Tax Credit Proposals for Private and Homes Schooled Students Slow Legislative Session to a Crawl
May 8, 2023
“For the Children” Weekly Column by Joe Dorman, OICA CEO
FOR IMMEDIATE RELEASE
Contact: Joe Dorman, CEO – Oklahoma Institute for Child Advocacy
Telephone: (405) 833-1117
NOTE: Attached is a map of private school locations as of 2018, the latest map that is available online. You can find the map at https://www.edchoice.org/engage/mapping-drive-times-from-private-schools-in-oklahoma/
OKLAHOMA CITY – The business with most policy work at the Oklahoma State Capitol slowed over negotiations about education tax credits for families with children in private schools, along with discussions over teacher pay raises and other public school funding.
Public schools are having trouble finding teachers, so solutions for that have been tied with how much of a tax credit would be given to families for children in private schools or who are home-schooled.
Most of the sometimes-heated negotiations among the House of Representatives, Senate and governor are over a voucher-style tax credit for families with children in private schools or for homeschooling. Public school funding also is on the table, with conversations revolving around spending per zip code and differential between rural versus urban districts.
The original House of Representatives plan would have created the Oklahoma Parental Choice Tax Credit Act, which would allow a $5,000 annual tax credit for parents of eligible students attending private schools and a $2,500 credit for home-schooled students.
The most recent proposal would establish a tiered system of tax credits for parents or guardians who send their children to accredited private schools. For tax year 2024, credits for private school expenses are capped at $150 million, and increase by $50 million per year until it reaches $250 million per year in total cost to the state treasury.
The tax credit tiers are based on households’ total adjusted gross income during the second preceding tax year. The credits are distributed per student, per year. If the tuition and fees are less than the maximum tax credit amount, the credit shall be limited to the cost of tuition and fees. The tax credit tiers range from $7,500 for private school families with income less than $75,000 to $5,000 for families earning more than a quarter million dollars a year.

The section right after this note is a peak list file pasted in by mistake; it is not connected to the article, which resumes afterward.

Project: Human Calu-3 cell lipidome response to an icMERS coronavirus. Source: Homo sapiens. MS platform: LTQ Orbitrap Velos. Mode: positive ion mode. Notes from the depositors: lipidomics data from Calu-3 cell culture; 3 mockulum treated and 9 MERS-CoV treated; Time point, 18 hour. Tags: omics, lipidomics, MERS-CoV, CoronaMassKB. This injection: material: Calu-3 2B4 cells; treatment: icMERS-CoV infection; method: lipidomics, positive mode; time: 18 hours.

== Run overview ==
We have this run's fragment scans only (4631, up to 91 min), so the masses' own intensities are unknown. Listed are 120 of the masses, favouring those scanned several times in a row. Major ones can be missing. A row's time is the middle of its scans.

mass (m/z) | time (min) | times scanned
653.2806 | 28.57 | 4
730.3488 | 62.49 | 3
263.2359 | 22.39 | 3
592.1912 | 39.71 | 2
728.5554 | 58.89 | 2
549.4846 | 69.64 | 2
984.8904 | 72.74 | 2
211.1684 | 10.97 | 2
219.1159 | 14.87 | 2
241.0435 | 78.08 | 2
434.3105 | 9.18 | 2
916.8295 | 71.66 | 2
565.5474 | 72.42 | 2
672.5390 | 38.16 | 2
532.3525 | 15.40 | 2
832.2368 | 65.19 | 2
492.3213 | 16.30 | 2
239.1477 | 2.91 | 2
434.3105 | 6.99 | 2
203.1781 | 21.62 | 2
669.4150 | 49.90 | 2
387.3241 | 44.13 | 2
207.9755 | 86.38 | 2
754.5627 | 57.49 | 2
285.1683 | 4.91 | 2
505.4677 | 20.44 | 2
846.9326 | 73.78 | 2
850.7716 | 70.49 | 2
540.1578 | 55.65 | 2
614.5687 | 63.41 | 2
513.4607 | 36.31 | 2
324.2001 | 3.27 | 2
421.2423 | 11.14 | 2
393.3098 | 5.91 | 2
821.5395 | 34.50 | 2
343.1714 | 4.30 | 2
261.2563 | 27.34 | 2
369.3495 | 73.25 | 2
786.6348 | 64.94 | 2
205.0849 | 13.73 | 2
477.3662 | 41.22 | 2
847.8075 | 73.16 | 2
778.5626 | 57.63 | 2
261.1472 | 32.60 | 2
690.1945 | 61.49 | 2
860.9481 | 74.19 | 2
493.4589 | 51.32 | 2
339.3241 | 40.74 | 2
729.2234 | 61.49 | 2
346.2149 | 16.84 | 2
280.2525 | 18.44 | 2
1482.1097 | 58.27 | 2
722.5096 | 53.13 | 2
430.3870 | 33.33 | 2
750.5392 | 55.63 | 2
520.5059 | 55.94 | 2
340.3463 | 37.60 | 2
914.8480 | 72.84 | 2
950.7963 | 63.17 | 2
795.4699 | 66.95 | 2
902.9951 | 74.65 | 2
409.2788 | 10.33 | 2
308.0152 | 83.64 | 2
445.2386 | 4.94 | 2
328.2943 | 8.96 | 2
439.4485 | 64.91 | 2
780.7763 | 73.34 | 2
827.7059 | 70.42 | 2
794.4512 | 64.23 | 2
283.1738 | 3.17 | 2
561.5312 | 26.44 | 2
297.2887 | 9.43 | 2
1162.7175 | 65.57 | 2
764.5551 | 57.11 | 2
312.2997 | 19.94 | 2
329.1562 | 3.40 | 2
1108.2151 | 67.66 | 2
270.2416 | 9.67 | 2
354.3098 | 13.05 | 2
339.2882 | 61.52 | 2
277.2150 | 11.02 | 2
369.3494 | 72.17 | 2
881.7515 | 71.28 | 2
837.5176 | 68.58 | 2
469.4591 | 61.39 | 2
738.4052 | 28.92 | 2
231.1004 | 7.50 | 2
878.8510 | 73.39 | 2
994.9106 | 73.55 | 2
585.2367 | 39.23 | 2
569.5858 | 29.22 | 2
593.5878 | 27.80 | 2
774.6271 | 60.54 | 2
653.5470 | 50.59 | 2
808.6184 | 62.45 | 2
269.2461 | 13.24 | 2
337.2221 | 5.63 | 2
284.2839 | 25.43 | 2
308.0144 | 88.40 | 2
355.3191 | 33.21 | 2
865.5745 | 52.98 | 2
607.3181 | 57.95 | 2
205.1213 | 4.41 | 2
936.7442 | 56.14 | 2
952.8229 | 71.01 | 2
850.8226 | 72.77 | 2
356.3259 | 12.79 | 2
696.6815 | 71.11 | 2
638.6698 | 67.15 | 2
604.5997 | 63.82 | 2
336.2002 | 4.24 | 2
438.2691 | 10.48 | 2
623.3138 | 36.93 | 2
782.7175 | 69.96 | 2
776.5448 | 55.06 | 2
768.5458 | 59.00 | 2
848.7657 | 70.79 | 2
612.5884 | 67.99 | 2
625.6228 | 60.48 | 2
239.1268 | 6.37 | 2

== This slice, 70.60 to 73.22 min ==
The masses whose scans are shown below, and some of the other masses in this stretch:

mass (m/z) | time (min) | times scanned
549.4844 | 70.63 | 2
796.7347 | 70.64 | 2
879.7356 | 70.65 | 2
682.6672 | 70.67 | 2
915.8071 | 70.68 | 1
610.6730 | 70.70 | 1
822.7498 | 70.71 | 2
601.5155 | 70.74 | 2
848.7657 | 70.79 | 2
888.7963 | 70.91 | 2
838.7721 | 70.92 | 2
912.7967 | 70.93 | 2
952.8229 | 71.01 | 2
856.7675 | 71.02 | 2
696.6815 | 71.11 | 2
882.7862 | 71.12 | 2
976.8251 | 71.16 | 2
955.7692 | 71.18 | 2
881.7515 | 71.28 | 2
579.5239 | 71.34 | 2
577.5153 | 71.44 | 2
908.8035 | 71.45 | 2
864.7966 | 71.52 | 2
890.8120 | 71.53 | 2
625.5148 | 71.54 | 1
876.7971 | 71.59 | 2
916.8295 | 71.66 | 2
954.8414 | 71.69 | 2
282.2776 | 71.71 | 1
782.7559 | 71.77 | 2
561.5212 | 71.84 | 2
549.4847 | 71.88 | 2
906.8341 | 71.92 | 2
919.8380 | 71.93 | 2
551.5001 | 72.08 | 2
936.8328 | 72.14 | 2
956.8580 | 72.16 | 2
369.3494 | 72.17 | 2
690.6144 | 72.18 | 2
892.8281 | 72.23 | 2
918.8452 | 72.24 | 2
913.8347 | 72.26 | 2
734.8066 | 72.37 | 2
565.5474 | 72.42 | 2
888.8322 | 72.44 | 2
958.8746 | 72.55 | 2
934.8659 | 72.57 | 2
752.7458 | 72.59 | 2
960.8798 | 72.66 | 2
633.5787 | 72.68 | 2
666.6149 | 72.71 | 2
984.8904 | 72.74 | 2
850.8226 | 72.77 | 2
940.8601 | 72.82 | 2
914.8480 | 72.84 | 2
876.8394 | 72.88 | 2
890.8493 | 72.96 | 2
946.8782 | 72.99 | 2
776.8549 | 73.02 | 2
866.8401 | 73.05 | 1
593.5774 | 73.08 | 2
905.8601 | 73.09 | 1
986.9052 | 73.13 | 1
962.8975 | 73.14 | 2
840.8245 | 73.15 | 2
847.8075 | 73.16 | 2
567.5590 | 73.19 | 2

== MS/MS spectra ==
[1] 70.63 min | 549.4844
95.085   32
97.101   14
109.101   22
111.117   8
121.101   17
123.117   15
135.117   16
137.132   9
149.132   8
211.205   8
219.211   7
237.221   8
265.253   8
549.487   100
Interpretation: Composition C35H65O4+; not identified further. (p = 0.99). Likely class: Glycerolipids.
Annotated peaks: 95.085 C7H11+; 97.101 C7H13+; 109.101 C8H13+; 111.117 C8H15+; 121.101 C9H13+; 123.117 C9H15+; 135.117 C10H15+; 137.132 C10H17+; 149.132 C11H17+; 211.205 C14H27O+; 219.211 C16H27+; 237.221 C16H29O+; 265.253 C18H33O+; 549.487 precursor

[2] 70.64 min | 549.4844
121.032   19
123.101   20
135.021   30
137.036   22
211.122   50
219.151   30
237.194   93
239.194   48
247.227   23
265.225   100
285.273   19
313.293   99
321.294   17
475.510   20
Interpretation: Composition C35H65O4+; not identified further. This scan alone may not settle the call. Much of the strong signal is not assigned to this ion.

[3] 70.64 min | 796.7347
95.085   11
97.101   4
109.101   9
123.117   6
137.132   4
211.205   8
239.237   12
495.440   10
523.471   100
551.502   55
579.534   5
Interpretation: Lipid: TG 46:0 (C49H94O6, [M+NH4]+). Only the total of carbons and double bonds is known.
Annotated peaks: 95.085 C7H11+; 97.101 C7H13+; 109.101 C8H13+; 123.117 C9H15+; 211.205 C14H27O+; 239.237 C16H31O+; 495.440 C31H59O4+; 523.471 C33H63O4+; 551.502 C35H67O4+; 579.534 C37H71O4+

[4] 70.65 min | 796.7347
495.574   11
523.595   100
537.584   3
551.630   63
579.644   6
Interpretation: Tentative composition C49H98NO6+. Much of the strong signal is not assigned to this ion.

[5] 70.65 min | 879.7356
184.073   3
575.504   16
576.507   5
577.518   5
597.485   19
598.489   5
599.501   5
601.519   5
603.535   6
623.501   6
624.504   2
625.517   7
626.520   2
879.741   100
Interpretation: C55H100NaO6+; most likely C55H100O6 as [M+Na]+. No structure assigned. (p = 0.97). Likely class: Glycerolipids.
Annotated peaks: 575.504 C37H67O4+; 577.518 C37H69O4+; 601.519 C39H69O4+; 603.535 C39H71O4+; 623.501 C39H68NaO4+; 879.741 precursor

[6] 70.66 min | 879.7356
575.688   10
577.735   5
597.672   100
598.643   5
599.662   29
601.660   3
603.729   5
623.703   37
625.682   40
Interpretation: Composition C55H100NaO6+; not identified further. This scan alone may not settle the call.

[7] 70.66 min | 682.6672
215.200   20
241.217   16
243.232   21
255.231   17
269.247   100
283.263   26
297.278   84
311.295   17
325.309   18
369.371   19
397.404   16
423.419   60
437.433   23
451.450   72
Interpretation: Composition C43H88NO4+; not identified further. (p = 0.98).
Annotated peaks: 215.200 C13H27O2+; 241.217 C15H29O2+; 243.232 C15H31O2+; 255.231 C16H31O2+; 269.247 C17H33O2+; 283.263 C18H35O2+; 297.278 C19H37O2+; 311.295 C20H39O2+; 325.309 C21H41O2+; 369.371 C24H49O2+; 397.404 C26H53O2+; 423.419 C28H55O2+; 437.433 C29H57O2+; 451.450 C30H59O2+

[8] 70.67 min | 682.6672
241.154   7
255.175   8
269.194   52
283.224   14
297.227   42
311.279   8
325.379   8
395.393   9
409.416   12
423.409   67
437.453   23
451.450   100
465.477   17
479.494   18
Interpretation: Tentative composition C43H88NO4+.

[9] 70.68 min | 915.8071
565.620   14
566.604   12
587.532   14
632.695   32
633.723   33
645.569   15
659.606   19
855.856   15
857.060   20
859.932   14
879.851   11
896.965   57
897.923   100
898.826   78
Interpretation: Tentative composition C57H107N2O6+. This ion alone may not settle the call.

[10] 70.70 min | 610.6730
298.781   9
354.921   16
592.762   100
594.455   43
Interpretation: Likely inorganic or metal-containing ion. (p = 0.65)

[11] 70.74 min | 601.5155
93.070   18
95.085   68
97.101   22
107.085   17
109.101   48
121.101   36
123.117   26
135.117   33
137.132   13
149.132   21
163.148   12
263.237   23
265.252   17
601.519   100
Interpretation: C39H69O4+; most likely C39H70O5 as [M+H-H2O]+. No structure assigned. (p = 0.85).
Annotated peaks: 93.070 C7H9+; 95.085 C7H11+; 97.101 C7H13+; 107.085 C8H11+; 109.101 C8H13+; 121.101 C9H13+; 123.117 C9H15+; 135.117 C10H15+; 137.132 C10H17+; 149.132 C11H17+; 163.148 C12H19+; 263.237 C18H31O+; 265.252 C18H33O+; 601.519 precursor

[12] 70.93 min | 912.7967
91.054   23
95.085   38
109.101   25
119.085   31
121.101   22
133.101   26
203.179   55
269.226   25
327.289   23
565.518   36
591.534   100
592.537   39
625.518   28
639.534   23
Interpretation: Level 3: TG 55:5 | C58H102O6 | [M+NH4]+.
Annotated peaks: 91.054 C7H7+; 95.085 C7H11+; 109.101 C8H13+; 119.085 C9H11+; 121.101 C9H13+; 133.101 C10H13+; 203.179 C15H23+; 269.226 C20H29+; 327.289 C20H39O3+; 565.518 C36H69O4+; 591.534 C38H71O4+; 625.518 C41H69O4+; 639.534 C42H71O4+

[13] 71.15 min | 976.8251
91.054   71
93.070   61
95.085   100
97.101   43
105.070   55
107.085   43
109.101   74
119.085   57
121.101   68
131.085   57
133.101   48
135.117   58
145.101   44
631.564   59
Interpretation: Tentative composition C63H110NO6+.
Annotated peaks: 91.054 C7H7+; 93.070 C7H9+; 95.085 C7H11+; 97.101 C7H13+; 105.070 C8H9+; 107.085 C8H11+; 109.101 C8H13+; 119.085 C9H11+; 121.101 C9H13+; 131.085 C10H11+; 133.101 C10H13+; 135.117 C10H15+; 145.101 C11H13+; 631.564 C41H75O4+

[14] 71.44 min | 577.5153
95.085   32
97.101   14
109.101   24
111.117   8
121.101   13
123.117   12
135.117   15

It is important to note this is not a tax deduction from taxable income; it is a direct credit against the total tax bill that would go to only those families with children in private schools. Any family with a child in private school would be eligible to apply for the credit.
Additionally, the measure would establish a $1,000 per student income tax credit for qualified expenses related to home schooling. A taxpayer claiming this credit would have to submit receipts for qualified expenses to the Oklahoma Tax Commission. When it becomes active, the total tax credits for homeschooling expenses would be capped at $5 million per year.
From data provided by the Education Data Initiative, Oklahoma has the ninth most affordable private schools in the country. The state’s private tuition costs less than half of the national average, with an annual average tuition of $6,611 among all K-12 private schools in Oklahoma.
Data provided by Private School Review indicates there are 220 private school sites serving 38,552 students in Oklahoma this school year. To compare, there are 1,791 public school sites, serving 694,253 students. Based on these numbers, only 5 percent of Oklahoma K-12 students are educated in private schools. Families with children in public schools would not be eligible for either credit.
It is inevitable that passage of this plan would lead to an increase in private school options across the state. As public school funding is determined by per pupil spending as allocated by the Legislature, additional conversations will likely happen regarding factors such as school feeding programs, extra-curricular activities/competitions, and special needs student supports remaining in public schools.
It is not too late to contact your lawmakers or the governor with your thoughts on this issue.